In English, many things are named after a particular country – but have you ever wondered what those things are called in those countries?
1agustino masculinoagustina femenino
- Christian outposts founded by Dominicans, Franciscans, and Augustinians grew into towns.
- The Augustinians are now withdrawing from Ballyhaunis, they say, because of the ageing profile of their priests and the lack of vocations.
- By the mid-1400s the property was being used for religious purposes by the Augustinians, an association that ceased when the property was granted to Roger Jones.
- In a statement the Order says that ‘at their recent chapter assembly, the Irish Augustinians unanimously endorsed the re-organisation decisions of their Council.’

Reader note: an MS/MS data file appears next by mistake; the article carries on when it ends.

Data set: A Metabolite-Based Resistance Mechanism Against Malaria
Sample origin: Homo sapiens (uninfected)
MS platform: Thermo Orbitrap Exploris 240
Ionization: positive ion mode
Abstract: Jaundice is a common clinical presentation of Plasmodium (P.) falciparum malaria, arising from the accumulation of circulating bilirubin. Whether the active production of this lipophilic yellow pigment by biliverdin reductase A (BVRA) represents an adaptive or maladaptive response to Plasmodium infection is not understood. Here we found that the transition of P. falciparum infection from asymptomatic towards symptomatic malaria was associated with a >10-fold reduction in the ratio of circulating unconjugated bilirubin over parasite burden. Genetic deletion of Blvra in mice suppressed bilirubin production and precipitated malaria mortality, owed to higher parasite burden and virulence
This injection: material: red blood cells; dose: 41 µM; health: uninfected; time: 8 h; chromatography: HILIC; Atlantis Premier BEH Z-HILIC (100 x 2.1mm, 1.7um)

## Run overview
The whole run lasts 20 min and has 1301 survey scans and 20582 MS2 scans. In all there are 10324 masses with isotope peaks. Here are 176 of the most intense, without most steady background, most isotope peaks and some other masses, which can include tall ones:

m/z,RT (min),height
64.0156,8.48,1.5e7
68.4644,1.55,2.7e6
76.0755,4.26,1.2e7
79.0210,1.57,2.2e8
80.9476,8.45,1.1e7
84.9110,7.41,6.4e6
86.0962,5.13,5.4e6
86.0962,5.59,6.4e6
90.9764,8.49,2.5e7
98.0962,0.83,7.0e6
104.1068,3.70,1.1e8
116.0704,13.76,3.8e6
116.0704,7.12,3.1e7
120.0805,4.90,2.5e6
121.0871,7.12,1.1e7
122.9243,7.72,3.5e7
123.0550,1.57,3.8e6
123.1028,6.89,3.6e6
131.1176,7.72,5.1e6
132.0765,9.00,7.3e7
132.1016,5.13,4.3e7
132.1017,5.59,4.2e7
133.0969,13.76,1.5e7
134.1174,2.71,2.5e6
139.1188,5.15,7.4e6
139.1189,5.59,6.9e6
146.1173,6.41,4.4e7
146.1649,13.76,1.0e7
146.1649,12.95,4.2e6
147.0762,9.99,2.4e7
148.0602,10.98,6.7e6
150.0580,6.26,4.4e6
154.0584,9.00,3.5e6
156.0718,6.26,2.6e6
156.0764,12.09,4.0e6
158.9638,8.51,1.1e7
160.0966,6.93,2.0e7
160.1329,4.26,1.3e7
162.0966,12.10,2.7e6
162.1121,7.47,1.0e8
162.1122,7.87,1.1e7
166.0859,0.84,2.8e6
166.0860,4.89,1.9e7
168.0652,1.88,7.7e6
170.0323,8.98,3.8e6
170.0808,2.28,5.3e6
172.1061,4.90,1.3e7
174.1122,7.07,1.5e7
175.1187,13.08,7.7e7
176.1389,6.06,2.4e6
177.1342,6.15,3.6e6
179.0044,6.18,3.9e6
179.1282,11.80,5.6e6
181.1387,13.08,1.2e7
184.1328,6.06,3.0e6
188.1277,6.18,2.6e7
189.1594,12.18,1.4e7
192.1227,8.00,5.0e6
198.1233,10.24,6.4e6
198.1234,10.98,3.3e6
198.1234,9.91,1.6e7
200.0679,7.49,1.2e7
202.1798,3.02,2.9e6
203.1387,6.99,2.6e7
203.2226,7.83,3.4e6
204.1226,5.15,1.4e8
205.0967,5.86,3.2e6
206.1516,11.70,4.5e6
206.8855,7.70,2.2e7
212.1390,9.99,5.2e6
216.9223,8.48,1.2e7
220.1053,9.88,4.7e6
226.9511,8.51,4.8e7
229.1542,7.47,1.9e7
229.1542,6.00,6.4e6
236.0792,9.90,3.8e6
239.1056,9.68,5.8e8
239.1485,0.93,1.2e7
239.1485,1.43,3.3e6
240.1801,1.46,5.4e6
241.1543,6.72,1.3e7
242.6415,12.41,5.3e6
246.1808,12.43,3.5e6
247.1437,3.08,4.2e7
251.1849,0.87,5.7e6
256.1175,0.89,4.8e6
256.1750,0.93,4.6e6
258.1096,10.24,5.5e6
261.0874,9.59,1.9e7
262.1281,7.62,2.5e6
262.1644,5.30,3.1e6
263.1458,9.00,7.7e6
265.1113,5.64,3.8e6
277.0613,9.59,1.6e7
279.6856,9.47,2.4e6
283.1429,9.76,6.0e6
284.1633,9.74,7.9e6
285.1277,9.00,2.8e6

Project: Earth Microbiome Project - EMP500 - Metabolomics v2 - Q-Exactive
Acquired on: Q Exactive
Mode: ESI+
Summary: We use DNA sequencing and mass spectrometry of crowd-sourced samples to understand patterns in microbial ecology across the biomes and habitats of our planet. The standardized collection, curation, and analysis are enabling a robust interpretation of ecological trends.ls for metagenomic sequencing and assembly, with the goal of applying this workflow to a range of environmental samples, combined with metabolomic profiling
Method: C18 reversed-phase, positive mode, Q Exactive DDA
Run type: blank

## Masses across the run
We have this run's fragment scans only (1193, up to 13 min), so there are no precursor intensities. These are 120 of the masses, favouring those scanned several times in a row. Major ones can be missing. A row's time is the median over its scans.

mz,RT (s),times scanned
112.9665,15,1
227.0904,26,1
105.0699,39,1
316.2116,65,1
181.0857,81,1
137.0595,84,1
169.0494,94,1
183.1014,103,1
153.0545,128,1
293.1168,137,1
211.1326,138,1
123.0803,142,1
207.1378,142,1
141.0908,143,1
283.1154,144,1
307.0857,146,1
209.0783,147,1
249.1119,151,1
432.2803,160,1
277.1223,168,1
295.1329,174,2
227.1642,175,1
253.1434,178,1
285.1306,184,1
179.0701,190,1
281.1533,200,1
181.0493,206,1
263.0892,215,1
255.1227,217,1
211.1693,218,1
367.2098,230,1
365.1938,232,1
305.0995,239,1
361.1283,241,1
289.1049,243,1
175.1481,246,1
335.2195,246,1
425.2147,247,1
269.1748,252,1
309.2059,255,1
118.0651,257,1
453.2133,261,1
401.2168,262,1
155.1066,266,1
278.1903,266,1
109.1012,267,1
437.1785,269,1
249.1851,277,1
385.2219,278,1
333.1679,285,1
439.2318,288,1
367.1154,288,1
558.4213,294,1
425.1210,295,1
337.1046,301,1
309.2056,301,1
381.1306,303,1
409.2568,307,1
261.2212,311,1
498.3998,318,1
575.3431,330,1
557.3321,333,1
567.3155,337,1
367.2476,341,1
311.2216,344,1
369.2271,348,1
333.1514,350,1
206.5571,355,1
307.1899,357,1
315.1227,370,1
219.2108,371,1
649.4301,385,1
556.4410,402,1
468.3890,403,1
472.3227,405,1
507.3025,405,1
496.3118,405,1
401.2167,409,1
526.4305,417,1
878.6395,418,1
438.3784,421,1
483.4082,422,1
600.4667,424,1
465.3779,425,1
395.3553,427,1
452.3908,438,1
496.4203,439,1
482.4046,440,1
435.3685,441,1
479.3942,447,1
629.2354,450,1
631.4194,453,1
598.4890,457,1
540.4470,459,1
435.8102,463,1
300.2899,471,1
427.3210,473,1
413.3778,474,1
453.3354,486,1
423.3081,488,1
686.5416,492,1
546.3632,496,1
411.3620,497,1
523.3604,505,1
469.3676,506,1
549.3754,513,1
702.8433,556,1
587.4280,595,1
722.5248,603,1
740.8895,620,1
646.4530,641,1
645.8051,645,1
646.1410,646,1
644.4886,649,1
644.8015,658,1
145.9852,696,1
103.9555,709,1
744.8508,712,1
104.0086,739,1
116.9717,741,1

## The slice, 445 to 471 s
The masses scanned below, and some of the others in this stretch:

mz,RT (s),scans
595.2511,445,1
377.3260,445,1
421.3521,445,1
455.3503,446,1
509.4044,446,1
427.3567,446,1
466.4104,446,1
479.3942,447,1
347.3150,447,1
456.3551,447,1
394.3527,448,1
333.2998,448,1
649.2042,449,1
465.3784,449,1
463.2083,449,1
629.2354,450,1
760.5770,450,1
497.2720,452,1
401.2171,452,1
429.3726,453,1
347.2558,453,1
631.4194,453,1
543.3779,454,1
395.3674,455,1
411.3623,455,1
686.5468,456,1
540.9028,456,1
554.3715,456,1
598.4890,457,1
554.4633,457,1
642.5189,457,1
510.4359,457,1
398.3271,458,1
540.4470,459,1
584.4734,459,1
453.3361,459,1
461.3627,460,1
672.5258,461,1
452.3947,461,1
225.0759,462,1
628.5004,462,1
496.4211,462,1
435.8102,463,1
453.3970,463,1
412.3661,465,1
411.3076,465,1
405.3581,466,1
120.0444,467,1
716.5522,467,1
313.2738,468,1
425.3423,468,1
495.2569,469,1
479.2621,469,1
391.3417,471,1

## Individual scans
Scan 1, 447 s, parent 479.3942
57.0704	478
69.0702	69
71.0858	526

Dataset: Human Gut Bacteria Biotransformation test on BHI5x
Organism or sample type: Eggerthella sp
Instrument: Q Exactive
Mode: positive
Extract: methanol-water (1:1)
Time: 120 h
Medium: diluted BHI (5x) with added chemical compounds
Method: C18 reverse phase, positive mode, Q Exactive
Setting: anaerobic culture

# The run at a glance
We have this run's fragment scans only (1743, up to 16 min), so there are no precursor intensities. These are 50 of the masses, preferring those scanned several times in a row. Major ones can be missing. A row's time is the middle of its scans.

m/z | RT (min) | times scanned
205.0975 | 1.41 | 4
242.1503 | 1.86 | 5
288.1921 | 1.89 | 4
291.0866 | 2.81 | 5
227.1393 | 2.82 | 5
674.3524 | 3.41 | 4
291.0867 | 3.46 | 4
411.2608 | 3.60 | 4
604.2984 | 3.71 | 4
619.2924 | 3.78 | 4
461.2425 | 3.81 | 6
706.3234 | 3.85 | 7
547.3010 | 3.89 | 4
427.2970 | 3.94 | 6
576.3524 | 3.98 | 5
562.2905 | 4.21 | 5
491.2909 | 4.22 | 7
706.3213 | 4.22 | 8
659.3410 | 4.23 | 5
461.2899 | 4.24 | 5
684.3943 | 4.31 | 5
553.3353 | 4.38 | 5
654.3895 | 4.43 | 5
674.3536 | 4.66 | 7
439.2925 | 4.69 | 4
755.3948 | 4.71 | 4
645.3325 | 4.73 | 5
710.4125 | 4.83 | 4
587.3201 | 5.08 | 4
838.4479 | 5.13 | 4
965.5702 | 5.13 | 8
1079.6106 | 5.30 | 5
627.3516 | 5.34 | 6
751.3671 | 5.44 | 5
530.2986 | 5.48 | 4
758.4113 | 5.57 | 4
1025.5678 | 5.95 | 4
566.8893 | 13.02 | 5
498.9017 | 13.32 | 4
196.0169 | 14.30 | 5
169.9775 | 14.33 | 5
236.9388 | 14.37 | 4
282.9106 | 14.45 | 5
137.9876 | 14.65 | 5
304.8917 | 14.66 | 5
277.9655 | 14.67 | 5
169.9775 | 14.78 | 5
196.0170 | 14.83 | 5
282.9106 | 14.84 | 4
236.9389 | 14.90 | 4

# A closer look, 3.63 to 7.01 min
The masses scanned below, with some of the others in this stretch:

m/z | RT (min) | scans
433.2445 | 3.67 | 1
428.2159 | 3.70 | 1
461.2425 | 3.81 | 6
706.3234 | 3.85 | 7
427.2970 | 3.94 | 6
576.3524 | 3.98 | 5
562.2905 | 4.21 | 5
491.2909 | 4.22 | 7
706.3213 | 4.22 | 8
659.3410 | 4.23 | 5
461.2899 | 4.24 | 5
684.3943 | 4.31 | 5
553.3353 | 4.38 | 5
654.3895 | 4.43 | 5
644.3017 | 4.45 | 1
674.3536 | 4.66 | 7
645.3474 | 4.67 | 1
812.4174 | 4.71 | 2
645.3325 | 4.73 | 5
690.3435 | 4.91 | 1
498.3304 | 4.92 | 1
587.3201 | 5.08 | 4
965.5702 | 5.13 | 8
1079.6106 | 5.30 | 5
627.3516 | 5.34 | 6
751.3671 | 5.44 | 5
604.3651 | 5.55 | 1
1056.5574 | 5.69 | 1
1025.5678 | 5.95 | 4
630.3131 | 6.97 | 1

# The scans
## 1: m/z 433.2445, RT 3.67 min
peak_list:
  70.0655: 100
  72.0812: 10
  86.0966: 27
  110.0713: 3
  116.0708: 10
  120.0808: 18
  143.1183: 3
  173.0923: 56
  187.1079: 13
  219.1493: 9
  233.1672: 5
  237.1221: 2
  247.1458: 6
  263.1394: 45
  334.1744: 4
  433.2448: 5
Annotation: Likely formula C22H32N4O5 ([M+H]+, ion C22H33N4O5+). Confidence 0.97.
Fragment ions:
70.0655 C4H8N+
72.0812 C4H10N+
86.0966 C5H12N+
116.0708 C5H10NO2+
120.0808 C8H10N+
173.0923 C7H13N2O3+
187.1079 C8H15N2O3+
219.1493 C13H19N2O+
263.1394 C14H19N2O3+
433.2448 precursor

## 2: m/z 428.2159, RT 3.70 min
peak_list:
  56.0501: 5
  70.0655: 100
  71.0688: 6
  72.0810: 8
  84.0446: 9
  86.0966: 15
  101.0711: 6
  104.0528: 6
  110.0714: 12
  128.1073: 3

- Orders of monks and nuns multiplied over the years: Benedictines, Dominicans, Cistercians, Augustinians, Carmelites and others.
- The Church of Ireland congregation in Galway has offered its facilities at the Collegiate Church to the Augustinians to celebrate Mass there.
- As a result, the work of the Augustinians on the Missions can be continued for the benefit of the less well off of Africa.
- Eventually, he placed a ban on the Augustinians, forbidding them from building any new convents or churches without express permission of the bishop.
- He joined the Augustinians and was ordained a priest in 1946.
- As he himself observes, contemporary Augustinians have been good and conscientious democrats.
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Many words formed by the addition of the suffix –ster are now obsolete - which ones are due a resurgence?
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